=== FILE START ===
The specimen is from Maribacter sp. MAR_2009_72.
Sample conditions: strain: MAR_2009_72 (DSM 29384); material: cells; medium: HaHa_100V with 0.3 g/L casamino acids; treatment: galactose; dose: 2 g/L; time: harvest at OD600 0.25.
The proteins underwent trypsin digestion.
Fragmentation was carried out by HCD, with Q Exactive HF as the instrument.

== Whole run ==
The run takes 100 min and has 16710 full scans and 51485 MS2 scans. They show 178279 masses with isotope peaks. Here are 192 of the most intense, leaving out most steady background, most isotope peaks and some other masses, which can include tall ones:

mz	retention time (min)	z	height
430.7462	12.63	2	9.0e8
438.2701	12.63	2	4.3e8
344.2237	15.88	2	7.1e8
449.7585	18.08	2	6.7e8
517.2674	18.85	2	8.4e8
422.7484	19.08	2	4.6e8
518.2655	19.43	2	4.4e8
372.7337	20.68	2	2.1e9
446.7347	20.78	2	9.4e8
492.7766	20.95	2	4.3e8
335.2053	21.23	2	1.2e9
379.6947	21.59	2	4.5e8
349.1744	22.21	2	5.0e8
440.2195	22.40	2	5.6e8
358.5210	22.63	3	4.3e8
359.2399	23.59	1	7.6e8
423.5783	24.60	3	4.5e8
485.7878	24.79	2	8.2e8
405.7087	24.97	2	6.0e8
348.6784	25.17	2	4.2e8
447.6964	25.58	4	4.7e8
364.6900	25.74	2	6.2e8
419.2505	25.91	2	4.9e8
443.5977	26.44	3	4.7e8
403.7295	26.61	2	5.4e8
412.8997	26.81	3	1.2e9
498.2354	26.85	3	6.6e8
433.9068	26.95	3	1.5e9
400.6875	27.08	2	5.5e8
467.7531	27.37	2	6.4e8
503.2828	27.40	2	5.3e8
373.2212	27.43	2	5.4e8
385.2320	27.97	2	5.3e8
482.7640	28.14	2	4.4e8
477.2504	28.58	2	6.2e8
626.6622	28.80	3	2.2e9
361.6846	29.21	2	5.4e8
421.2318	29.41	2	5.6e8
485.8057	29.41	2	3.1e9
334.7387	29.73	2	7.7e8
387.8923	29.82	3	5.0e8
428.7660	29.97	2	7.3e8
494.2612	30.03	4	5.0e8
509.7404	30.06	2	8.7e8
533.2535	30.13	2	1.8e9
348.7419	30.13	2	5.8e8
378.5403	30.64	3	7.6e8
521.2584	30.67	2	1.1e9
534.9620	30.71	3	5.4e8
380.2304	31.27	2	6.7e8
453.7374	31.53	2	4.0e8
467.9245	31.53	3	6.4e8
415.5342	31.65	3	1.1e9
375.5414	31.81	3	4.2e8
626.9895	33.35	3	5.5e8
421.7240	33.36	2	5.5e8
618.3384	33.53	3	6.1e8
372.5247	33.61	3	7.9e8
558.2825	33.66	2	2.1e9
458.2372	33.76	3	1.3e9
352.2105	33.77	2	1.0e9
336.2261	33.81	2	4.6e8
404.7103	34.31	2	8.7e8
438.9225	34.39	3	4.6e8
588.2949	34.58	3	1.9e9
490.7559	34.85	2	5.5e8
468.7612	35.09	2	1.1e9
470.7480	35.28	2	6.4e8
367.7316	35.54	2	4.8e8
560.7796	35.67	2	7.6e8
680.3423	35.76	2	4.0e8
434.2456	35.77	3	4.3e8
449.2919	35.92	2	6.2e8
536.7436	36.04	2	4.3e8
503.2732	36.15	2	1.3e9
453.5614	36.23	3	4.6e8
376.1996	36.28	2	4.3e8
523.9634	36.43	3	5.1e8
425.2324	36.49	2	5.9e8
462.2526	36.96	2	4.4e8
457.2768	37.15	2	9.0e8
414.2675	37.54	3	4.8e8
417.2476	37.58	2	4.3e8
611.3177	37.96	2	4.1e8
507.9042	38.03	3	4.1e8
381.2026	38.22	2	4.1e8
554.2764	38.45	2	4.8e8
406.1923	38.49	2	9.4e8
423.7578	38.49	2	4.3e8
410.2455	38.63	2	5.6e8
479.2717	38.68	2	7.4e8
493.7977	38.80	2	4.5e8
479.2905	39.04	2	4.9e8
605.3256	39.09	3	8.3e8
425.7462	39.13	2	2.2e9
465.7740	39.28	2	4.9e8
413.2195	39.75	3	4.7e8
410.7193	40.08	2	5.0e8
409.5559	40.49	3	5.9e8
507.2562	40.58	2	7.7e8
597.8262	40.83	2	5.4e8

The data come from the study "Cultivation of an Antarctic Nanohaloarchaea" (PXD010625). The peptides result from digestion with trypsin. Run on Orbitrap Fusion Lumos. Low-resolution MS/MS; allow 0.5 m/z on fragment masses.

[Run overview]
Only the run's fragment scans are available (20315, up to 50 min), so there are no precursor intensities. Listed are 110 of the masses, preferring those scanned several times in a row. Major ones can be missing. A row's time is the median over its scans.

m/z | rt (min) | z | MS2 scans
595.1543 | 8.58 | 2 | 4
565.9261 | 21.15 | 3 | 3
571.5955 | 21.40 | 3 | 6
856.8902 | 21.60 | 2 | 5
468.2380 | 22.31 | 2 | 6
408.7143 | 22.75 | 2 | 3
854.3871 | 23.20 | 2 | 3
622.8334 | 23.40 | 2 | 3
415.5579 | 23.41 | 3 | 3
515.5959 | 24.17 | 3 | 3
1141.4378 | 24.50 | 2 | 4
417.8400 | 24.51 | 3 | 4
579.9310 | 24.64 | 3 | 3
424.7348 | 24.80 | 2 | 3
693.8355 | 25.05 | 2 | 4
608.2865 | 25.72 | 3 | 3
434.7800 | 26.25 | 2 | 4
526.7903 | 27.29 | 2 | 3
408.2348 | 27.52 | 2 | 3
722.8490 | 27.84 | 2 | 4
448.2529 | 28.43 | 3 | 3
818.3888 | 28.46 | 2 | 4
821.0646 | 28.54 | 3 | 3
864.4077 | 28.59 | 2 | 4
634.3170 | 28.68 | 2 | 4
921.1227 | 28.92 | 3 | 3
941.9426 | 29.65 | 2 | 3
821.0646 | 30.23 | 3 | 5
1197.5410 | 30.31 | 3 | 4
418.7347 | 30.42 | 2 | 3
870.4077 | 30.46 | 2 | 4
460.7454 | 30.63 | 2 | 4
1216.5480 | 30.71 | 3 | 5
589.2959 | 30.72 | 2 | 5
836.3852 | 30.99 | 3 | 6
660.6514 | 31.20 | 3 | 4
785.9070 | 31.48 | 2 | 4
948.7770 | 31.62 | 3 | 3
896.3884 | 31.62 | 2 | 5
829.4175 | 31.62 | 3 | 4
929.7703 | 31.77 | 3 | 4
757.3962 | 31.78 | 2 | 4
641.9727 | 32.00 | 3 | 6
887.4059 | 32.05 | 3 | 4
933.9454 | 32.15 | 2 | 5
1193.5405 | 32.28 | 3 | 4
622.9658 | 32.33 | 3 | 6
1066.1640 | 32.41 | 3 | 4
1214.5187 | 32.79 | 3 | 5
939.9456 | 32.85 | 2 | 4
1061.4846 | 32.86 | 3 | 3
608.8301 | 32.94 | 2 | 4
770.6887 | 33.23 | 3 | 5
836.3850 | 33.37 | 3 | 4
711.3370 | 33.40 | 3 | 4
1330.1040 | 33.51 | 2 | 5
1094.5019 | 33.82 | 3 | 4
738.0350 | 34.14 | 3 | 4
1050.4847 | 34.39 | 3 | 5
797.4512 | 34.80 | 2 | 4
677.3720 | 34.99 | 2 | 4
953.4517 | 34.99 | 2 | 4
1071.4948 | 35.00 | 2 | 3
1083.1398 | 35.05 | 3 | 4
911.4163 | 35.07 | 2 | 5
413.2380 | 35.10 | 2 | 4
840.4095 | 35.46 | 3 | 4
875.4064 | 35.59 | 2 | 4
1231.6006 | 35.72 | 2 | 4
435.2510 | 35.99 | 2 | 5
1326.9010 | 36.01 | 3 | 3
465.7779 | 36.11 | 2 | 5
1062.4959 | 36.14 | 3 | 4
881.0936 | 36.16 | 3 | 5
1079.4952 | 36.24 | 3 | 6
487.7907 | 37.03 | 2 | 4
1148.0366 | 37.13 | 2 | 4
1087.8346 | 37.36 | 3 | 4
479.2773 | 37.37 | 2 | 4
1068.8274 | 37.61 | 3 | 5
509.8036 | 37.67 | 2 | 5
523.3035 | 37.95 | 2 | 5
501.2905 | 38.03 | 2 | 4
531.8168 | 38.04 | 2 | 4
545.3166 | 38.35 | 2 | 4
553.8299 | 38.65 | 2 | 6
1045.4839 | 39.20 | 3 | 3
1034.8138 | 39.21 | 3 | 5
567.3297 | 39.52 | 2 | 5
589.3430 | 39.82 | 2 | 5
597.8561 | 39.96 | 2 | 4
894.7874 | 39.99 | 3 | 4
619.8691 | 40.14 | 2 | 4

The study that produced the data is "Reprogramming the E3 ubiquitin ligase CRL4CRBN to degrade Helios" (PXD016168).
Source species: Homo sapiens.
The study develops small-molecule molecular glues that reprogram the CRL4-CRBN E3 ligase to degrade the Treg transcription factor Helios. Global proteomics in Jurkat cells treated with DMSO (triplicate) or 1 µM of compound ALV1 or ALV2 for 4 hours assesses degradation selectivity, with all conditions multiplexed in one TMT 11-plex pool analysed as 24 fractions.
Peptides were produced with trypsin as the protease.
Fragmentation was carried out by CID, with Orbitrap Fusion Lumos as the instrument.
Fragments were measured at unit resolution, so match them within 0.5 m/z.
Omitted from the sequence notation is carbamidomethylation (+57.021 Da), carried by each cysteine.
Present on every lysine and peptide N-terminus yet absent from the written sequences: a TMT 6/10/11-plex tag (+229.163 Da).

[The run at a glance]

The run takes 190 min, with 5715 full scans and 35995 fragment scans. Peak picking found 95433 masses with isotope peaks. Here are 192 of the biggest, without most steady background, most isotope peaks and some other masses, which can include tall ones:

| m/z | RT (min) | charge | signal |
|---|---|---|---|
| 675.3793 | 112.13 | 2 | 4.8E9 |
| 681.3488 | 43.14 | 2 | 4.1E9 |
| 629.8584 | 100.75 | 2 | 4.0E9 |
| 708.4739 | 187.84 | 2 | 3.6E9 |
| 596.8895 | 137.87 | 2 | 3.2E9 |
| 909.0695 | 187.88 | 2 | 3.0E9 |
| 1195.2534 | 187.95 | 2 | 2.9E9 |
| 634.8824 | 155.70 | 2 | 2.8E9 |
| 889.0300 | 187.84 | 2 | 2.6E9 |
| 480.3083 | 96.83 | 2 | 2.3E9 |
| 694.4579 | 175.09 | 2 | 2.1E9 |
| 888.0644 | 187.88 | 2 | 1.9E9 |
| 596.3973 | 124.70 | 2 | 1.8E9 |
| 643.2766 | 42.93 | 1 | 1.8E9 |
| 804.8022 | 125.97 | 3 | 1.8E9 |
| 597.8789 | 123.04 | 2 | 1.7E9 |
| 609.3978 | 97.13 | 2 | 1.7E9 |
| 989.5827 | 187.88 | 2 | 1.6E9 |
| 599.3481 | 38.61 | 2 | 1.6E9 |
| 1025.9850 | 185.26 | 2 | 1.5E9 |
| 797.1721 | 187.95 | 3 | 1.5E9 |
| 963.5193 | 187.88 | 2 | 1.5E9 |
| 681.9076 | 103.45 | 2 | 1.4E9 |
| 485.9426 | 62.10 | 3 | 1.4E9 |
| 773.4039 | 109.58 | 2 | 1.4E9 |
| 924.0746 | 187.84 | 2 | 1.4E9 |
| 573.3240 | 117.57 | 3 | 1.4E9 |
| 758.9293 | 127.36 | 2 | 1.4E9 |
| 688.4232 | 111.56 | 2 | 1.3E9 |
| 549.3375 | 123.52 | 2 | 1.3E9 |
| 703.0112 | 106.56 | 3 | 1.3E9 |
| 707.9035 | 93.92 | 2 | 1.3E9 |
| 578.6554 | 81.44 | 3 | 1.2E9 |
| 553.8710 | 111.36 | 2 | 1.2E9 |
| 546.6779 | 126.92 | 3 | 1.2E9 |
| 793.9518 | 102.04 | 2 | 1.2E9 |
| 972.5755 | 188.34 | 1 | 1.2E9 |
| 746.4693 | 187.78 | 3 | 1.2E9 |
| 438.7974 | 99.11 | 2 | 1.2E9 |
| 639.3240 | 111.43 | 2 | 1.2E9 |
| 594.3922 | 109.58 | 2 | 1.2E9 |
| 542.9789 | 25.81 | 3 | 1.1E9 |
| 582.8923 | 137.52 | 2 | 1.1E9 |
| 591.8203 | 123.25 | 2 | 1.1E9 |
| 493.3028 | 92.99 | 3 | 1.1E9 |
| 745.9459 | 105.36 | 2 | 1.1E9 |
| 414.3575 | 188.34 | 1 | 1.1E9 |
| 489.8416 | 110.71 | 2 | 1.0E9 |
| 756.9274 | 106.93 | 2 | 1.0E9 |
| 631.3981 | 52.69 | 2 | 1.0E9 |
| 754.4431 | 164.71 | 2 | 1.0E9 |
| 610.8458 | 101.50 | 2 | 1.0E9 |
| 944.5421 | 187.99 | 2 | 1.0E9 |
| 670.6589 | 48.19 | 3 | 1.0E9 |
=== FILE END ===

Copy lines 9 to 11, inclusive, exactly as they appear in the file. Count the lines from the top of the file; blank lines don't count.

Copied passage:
438.2701	12.63	2	4.3e8
344.2237	15.88	2	7.1e8
449.7585	18.08	2	6.7e8